In the early hours of Easter morning, the first mushers arrived into Kotzebue at the end of the Kobuk 440 sled dog race. The first place title and more than $11,000 purse went to Cim Smyth of Big Lake, who arrived just past 6 o’clock on Sunday morning – after 2 days 18 hours and 4 minutes on the trail.
It was a first-time win for Smyth, who says the race was his primary focus this year, after he chose not to run the 2015 Iditarod. Despite a controversial date change that pushed it closer to the finish of the 1000 mile sled dog race, the Kobuk 440 drew a total of twelve mushers this year – competing for an historic $35,000 combined pot.
And while several teams had completed the race from Fairbanks to Nome just two weeks earlier, that didn’t keep former Iditarod winner, and defending Kobuk 440 champion, Jeff King from the competition.
Smith and King travelled neck-and-neck for much of the race, with King leading from Ambler to the halfway point of Kobuk and back. But Smyth finally passed King on the westbound trail Saturday evening, at a shelter cabin between Ambler and Selawik.
“You know, when I caught Jeff out there at the shelter cabin, I felt pretty good,” he says. “I really felt like I had a big advantage because…he had a lot of time to make up at that point.”
“I stopped for twenty minutes at that shelter cabin,” says King. “And I’m glad [the dogs] did — they ate really, really well. They cleaned out a whole cooler while I was there. But, um, that’s where I was went he went by… and it became apparent — I mean my dogs had really full stomachs, they ate a lot at that shelter cabin — and I had to back off.”
The race was close, and tensions appeared to be high as the pair flew through several upriver checkpoints. But at the finish line, both competitors shook hands and congratulated each other on a great race.
Smyth even surprised King with an offer to remove booties from his rival’s team.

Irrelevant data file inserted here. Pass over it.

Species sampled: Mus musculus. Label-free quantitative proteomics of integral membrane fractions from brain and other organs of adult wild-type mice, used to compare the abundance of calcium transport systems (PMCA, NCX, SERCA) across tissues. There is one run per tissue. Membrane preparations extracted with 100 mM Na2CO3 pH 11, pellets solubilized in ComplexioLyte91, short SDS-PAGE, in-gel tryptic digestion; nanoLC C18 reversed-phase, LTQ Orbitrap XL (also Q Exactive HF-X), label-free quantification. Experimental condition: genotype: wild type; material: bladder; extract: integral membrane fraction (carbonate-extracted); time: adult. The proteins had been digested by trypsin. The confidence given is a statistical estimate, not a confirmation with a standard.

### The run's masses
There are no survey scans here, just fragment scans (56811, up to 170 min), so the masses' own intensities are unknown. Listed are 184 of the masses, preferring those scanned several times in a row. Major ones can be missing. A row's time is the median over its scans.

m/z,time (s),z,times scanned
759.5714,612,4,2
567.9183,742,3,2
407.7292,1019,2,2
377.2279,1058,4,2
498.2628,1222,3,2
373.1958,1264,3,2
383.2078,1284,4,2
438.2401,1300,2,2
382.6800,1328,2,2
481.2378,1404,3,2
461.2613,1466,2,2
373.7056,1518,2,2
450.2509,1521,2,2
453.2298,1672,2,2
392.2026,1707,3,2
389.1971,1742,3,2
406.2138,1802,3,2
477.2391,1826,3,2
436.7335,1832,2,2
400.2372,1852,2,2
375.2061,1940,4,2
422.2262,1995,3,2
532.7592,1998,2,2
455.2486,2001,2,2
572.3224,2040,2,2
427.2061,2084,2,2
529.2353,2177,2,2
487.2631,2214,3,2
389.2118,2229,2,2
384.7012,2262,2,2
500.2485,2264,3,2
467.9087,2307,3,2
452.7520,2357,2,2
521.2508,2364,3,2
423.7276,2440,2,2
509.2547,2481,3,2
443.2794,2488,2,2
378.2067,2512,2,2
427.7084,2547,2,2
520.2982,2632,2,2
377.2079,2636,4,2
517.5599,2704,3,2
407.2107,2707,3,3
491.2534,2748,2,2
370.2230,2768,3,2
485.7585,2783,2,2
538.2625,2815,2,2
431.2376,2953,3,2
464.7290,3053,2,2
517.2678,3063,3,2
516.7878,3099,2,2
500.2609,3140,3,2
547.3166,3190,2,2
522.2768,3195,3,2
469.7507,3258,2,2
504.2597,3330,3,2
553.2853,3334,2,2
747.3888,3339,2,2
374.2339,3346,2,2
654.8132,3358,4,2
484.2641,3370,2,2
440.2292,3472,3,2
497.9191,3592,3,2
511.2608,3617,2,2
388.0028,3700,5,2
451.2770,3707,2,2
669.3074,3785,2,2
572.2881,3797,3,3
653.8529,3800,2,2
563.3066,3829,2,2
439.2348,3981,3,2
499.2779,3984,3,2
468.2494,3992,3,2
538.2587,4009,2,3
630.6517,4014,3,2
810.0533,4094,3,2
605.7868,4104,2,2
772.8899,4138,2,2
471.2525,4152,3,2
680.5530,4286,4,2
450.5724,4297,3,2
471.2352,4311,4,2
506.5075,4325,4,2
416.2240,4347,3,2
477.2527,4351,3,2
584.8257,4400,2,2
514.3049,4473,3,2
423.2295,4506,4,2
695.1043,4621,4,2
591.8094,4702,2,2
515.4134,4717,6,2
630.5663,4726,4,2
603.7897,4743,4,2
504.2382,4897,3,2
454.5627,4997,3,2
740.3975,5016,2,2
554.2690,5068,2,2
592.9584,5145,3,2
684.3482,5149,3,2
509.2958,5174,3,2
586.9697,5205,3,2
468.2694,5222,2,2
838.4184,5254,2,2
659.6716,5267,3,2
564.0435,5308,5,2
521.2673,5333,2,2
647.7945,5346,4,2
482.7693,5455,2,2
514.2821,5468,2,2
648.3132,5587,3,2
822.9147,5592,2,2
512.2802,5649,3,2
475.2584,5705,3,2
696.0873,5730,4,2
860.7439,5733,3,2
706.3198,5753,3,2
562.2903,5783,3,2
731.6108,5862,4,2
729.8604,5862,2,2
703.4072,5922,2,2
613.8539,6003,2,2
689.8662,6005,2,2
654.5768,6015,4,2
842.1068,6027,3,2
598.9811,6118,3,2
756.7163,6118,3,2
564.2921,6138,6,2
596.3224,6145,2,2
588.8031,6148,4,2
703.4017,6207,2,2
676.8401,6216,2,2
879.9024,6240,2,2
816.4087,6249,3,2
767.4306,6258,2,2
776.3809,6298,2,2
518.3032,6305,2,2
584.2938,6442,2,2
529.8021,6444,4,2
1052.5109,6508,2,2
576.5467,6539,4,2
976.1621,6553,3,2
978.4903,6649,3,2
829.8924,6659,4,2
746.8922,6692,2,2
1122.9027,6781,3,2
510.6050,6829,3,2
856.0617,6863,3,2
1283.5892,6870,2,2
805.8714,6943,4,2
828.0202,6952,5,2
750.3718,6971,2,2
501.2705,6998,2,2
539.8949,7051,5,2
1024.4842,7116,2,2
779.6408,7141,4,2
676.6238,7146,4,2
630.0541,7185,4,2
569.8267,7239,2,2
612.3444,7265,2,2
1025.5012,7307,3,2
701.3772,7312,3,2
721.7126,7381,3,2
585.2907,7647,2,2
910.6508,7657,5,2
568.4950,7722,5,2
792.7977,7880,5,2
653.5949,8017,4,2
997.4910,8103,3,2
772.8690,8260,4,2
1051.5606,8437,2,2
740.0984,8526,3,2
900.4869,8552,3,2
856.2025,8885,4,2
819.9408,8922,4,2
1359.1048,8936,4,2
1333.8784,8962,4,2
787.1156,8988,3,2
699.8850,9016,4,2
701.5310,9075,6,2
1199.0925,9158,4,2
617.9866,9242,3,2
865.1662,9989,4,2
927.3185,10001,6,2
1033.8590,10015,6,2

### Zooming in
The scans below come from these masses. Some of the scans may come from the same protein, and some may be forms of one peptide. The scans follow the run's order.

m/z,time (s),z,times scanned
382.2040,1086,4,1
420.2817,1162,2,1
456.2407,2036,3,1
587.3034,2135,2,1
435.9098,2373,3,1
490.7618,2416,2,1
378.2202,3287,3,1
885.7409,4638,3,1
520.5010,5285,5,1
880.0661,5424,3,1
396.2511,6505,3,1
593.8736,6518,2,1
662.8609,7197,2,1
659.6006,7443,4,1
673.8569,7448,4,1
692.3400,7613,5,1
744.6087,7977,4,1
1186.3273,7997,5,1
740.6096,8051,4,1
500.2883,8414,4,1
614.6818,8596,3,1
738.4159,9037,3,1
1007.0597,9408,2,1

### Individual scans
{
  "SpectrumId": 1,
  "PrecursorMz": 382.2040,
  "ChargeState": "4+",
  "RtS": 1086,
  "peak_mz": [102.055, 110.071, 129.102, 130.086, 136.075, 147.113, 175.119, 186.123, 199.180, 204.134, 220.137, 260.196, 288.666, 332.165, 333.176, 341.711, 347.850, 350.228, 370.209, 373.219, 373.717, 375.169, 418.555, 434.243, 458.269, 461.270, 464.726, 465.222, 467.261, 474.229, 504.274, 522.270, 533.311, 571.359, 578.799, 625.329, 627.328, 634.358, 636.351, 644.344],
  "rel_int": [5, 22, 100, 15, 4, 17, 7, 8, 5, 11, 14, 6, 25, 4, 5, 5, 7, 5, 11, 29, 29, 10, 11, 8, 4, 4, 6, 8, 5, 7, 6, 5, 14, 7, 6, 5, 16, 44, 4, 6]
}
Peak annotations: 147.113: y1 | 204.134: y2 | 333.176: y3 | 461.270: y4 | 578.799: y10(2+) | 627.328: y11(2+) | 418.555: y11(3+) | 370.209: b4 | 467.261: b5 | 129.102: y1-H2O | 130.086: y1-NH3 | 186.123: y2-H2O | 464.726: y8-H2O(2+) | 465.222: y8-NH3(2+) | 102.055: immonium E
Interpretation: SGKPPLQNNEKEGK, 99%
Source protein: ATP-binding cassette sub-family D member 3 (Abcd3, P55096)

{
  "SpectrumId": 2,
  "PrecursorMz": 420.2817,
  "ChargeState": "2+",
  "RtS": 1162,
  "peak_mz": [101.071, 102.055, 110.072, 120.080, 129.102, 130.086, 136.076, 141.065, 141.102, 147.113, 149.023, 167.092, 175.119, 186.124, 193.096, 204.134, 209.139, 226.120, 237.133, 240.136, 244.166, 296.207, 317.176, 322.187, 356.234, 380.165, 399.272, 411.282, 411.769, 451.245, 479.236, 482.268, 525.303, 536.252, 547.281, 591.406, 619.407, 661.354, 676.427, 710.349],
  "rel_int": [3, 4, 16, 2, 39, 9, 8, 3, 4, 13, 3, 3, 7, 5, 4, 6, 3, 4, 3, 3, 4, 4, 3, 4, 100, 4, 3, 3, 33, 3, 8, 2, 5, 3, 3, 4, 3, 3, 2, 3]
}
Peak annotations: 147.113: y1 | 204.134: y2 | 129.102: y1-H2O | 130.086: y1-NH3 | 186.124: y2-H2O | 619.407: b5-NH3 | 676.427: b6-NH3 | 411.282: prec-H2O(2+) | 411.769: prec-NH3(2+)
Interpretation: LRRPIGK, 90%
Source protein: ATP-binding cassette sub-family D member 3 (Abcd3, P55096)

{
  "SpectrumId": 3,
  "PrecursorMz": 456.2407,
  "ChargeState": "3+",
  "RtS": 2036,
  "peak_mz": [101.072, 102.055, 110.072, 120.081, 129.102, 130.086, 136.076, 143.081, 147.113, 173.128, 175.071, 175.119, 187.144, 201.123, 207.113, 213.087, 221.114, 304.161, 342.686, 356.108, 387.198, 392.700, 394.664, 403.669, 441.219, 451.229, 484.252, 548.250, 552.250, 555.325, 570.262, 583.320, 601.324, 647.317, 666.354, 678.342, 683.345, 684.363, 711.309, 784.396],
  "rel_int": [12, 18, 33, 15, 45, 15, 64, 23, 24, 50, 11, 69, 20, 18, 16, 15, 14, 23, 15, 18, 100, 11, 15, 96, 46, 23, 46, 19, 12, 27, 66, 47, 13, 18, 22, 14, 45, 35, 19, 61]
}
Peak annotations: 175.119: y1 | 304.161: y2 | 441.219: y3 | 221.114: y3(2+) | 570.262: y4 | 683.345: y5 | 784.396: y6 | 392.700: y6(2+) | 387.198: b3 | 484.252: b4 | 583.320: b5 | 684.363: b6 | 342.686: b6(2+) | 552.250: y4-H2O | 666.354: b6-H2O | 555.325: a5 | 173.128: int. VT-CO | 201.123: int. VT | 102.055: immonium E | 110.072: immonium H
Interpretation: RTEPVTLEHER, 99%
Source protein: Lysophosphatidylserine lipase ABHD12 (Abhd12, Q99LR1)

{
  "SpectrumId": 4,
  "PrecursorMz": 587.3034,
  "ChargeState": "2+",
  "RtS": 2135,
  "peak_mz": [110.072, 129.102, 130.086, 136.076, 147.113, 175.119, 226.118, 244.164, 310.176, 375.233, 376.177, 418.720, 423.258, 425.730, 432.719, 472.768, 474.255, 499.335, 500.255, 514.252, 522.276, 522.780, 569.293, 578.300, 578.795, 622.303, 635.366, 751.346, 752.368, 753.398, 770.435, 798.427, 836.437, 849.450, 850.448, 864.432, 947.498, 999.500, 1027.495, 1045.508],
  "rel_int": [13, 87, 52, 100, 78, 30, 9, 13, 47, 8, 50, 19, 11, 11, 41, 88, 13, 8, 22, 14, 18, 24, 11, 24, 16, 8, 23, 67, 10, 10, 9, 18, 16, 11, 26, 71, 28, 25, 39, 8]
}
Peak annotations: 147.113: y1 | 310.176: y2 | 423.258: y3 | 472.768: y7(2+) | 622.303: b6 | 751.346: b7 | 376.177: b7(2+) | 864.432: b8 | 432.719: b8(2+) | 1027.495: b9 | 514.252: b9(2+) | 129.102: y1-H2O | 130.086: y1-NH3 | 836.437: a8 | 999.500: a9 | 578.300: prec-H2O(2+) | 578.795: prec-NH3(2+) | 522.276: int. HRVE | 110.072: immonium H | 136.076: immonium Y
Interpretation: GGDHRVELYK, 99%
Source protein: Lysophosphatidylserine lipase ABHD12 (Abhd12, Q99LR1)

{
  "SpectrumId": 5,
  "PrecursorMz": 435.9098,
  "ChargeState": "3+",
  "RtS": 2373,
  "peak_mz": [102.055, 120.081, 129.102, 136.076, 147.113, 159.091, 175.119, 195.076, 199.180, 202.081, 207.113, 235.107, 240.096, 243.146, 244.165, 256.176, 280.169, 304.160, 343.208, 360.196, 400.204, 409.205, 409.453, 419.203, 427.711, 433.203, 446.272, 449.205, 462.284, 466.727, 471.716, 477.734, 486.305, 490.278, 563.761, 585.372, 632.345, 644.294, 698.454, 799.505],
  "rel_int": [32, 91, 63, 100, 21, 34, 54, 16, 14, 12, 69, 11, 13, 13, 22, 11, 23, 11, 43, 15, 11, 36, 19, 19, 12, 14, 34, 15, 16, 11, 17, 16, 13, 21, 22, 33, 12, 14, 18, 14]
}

Kotzebue musher John Baker was next to arrive at the finish. He started the race with a strong showing –arriving first into Ambler, and collecting a bevy of local prizes in the process. Baker says another highlight came at the halfway point, where he caught up with cousins and other family members in Kobuk.
“That’s the wild side of my family,” he says.
Just as Baker was arriving in Kotzebue, the battle for fourth and fifth place had begun. Kristin Bacon and Ken Anderson sprinted, less than a mile apart, across the narrow stretch of Hotham Inlet.
Ultimately Bacon emerged victorious, arriving fourth to the finish line in her longest distance race to date. But Bacon says the nearly 500-mile event wasn’t as intimidating as she’d expected.
“I had a blast. I mean, I totally lucked out this year. This was stellar,” she says.
Bacon was the only woman to run this year’s Kobuk 440, and the only musher to complete the race with a full team of twelve dogs.
Tim Pappas, racing a team of dogs from Martin Buser’s Happy Trails kennel, arrived next in sixth place. The race rookie says he was more than pleased with his placement, which he hopes will go toward qualifying for next year’s Iditarod.
Mushers continued to arrive throughout the afternoon and night — including Kotzebue locals Andrew Brown, Paul Hanson and Jim Bourquin. As of Monday afternoon, Dempsey Woods Sr. was the last musher still on the trail, despite a stormy turn in the weather.
Only one musher scratched from the race; Tony Browning says he decided to pack it in after his dogs, many of whom ran the Iditarod with Nome’s Aaron Burmeister, began experiencing health problems near Selawik.
But Browning was quick to quip that the race was still a pleasant one, saying: “It was fun while it lasted.”
Update: Dempsey Woods Sr. arrived into Kotzebue around 4 p.m. on Monday afternoon, as the race’s official red lantern finisher. Earlier this year, Woods Sr. — who lives in Kotzebue, but has roots in Shungnak and Ambler — also won the Noatak 120 sled dog race.